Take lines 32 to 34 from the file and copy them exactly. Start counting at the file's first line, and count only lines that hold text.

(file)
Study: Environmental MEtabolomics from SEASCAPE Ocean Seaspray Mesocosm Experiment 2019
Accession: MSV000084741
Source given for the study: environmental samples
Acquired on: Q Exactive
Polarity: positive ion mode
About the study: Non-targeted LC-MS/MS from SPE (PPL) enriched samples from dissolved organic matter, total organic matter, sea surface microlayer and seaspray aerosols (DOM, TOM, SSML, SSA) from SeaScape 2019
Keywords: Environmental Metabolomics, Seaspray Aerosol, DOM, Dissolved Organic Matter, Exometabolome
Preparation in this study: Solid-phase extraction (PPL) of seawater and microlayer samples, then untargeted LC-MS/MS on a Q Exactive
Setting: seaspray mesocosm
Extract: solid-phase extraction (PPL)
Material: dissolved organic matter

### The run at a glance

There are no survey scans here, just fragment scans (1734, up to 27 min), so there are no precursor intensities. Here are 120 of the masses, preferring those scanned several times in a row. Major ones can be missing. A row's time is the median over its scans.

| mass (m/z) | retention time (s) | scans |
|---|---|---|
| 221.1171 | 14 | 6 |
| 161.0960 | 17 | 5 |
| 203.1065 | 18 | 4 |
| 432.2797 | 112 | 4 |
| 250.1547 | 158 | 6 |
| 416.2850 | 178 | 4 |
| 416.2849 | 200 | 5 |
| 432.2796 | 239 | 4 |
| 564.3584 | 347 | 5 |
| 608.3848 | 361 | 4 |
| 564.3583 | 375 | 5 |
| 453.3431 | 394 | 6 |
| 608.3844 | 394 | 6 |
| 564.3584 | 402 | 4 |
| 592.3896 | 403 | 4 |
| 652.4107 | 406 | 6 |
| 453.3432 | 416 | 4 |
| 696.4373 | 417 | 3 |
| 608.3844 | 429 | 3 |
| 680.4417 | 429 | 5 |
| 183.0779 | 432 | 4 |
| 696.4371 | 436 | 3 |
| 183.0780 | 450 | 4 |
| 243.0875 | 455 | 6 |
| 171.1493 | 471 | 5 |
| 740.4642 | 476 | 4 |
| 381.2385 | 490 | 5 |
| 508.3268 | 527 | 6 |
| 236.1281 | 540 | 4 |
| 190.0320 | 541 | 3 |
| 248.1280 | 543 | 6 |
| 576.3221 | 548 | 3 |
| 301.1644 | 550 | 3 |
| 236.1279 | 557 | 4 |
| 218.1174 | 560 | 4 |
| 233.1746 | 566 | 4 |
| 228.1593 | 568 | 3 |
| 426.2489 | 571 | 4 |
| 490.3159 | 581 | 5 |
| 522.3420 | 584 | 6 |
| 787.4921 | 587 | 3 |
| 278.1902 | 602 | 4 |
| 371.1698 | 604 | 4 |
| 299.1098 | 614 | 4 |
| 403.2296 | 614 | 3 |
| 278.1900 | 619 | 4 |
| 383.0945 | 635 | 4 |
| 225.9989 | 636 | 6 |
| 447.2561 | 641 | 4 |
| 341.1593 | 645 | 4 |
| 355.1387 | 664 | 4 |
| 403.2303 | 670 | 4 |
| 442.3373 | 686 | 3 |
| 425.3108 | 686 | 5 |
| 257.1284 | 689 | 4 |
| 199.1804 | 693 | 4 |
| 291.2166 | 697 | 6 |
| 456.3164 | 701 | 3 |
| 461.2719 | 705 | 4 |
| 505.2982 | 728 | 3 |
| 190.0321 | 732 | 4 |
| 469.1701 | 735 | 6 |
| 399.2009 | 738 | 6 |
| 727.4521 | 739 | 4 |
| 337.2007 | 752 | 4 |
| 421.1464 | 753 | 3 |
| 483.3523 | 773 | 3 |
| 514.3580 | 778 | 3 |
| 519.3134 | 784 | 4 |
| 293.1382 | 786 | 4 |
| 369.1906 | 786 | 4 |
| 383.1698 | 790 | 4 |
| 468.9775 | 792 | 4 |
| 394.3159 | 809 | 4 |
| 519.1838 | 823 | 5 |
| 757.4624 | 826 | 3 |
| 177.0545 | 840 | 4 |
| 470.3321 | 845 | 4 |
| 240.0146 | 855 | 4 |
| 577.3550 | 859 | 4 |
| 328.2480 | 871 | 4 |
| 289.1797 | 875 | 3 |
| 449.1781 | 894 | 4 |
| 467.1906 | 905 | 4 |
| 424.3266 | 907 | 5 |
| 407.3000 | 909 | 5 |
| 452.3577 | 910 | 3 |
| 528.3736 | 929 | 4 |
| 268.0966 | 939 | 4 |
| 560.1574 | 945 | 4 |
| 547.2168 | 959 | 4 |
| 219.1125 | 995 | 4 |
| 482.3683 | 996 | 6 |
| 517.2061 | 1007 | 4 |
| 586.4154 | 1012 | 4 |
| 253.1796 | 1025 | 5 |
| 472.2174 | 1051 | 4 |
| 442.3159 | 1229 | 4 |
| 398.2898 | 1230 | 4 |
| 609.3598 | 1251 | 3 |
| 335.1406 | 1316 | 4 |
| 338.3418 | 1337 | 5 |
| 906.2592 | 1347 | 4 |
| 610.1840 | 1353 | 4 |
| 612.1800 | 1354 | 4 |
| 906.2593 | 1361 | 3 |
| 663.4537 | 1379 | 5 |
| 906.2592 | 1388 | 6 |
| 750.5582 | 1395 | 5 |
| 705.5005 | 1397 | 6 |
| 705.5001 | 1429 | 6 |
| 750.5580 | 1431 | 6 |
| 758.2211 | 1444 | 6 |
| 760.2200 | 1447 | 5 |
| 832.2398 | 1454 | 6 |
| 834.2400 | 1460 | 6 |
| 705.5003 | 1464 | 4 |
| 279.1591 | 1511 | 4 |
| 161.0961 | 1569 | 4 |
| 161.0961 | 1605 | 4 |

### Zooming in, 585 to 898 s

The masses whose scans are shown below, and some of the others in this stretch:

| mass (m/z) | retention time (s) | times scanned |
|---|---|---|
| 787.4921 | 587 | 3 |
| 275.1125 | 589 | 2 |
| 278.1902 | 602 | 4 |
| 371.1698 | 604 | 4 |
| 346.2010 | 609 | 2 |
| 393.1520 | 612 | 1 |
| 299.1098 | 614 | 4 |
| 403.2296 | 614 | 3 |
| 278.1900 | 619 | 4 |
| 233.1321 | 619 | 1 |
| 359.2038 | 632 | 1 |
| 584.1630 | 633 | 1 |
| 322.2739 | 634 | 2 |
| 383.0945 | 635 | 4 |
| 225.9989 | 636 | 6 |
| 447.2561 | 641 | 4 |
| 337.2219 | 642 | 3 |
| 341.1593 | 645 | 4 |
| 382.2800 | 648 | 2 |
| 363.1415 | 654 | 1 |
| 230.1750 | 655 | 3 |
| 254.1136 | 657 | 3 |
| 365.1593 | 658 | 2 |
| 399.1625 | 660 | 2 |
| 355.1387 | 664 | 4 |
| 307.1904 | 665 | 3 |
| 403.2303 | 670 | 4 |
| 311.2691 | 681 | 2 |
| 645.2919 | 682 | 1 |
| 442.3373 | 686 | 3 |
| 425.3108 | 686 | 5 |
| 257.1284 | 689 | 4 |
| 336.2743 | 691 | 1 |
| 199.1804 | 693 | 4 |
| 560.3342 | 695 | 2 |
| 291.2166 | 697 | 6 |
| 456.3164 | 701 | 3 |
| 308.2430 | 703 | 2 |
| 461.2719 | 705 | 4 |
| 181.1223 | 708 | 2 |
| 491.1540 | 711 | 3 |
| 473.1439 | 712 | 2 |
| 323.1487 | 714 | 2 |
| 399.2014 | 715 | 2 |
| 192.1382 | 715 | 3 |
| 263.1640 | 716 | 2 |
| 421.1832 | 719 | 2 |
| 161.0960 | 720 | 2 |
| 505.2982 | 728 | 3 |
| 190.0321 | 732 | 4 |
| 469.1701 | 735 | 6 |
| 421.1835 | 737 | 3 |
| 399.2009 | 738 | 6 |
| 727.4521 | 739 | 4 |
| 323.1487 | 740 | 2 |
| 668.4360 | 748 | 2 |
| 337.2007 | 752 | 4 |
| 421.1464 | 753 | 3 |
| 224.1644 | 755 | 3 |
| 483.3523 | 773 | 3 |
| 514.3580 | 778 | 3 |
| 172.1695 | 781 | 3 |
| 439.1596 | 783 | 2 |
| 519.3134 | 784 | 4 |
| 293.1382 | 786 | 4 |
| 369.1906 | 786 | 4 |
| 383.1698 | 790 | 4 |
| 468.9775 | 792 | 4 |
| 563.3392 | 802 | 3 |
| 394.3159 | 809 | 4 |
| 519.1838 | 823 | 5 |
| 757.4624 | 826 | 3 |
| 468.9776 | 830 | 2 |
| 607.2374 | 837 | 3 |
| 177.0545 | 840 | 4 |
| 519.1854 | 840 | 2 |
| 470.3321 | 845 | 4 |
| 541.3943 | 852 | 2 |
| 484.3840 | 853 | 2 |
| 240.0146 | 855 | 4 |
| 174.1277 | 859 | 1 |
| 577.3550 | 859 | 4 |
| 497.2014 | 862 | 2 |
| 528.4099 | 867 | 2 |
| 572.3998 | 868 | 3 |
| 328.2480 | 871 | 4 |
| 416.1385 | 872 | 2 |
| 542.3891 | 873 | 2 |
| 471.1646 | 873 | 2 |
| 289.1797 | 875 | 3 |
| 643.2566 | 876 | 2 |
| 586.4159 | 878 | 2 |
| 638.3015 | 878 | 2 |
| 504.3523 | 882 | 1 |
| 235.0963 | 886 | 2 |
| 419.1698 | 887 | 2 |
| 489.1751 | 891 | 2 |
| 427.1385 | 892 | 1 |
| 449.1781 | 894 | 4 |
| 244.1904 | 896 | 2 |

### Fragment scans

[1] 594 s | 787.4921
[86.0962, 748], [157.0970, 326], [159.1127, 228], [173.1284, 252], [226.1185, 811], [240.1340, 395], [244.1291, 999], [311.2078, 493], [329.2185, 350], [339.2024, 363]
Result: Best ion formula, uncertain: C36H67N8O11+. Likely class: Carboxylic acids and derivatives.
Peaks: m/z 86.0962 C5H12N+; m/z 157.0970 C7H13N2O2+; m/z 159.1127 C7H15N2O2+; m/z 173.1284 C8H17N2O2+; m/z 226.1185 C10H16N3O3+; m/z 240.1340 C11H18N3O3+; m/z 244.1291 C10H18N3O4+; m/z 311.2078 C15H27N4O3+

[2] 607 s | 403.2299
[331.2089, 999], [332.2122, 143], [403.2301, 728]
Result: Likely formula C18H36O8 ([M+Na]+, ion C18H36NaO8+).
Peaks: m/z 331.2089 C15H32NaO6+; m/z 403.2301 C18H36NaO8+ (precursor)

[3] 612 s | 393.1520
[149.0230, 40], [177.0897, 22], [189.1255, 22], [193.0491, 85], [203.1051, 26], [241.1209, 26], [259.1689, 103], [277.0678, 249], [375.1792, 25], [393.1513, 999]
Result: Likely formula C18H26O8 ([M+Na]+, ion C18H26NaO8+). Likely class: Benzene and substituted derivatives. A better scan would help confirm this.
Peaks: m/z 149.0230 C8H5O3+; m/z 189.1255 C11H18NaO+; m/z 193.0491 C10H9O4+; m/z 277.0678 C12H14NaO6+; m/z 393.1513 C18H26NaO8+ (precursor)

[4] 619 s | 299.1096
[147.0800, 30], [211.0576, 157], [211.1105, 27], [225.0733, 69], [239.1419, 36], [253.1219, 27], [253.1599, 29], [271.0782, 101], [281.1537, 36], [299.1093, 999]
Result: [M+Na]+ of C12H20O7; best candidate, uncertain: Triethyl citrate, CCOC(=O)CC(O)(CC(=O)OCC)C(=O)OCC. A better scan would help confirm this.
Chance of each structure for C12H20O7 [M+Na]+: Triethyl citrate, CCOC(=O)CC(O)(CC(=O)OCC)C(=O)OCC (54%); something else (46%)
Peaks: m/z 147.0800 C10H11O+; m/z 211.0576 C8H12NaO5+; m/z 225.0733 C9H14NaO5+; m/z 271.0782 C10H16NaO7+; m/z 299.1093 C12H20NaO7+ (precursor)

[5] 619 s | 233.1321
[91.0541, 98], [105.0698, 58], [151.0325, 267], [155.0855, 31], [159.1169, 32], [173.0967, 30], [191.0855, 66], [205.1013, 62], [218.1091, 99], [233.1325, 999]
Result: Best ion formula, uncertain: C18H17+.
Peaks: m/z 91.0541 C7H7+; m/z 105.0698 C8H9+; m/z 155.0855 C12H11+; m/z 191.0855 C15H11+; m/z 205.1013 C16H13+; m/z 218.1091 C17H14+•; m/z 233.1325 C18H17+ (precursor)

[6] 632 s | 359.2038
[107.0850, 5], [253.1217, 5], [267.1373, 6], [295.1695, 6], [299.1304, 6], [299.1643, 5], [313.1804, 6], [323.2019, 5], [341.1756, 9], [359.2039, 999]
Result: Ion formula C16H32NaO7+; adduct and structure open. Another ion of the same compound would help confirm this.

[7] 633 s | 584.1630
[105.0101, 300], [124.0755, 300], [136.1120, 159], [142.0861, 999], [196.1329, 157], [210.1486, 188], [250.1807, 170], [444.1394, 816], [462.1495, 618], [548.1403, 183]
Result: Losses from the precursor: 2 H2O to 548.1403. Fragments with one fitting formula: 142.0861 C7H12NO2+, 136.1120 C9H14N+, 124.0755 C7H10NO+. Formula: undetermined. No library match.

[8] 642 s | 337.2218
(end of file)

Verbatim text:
| 453.3432 | 416 | 4 |
| 696.4373 | 417 | 3 |
| 608.3844 | 429 | 3 |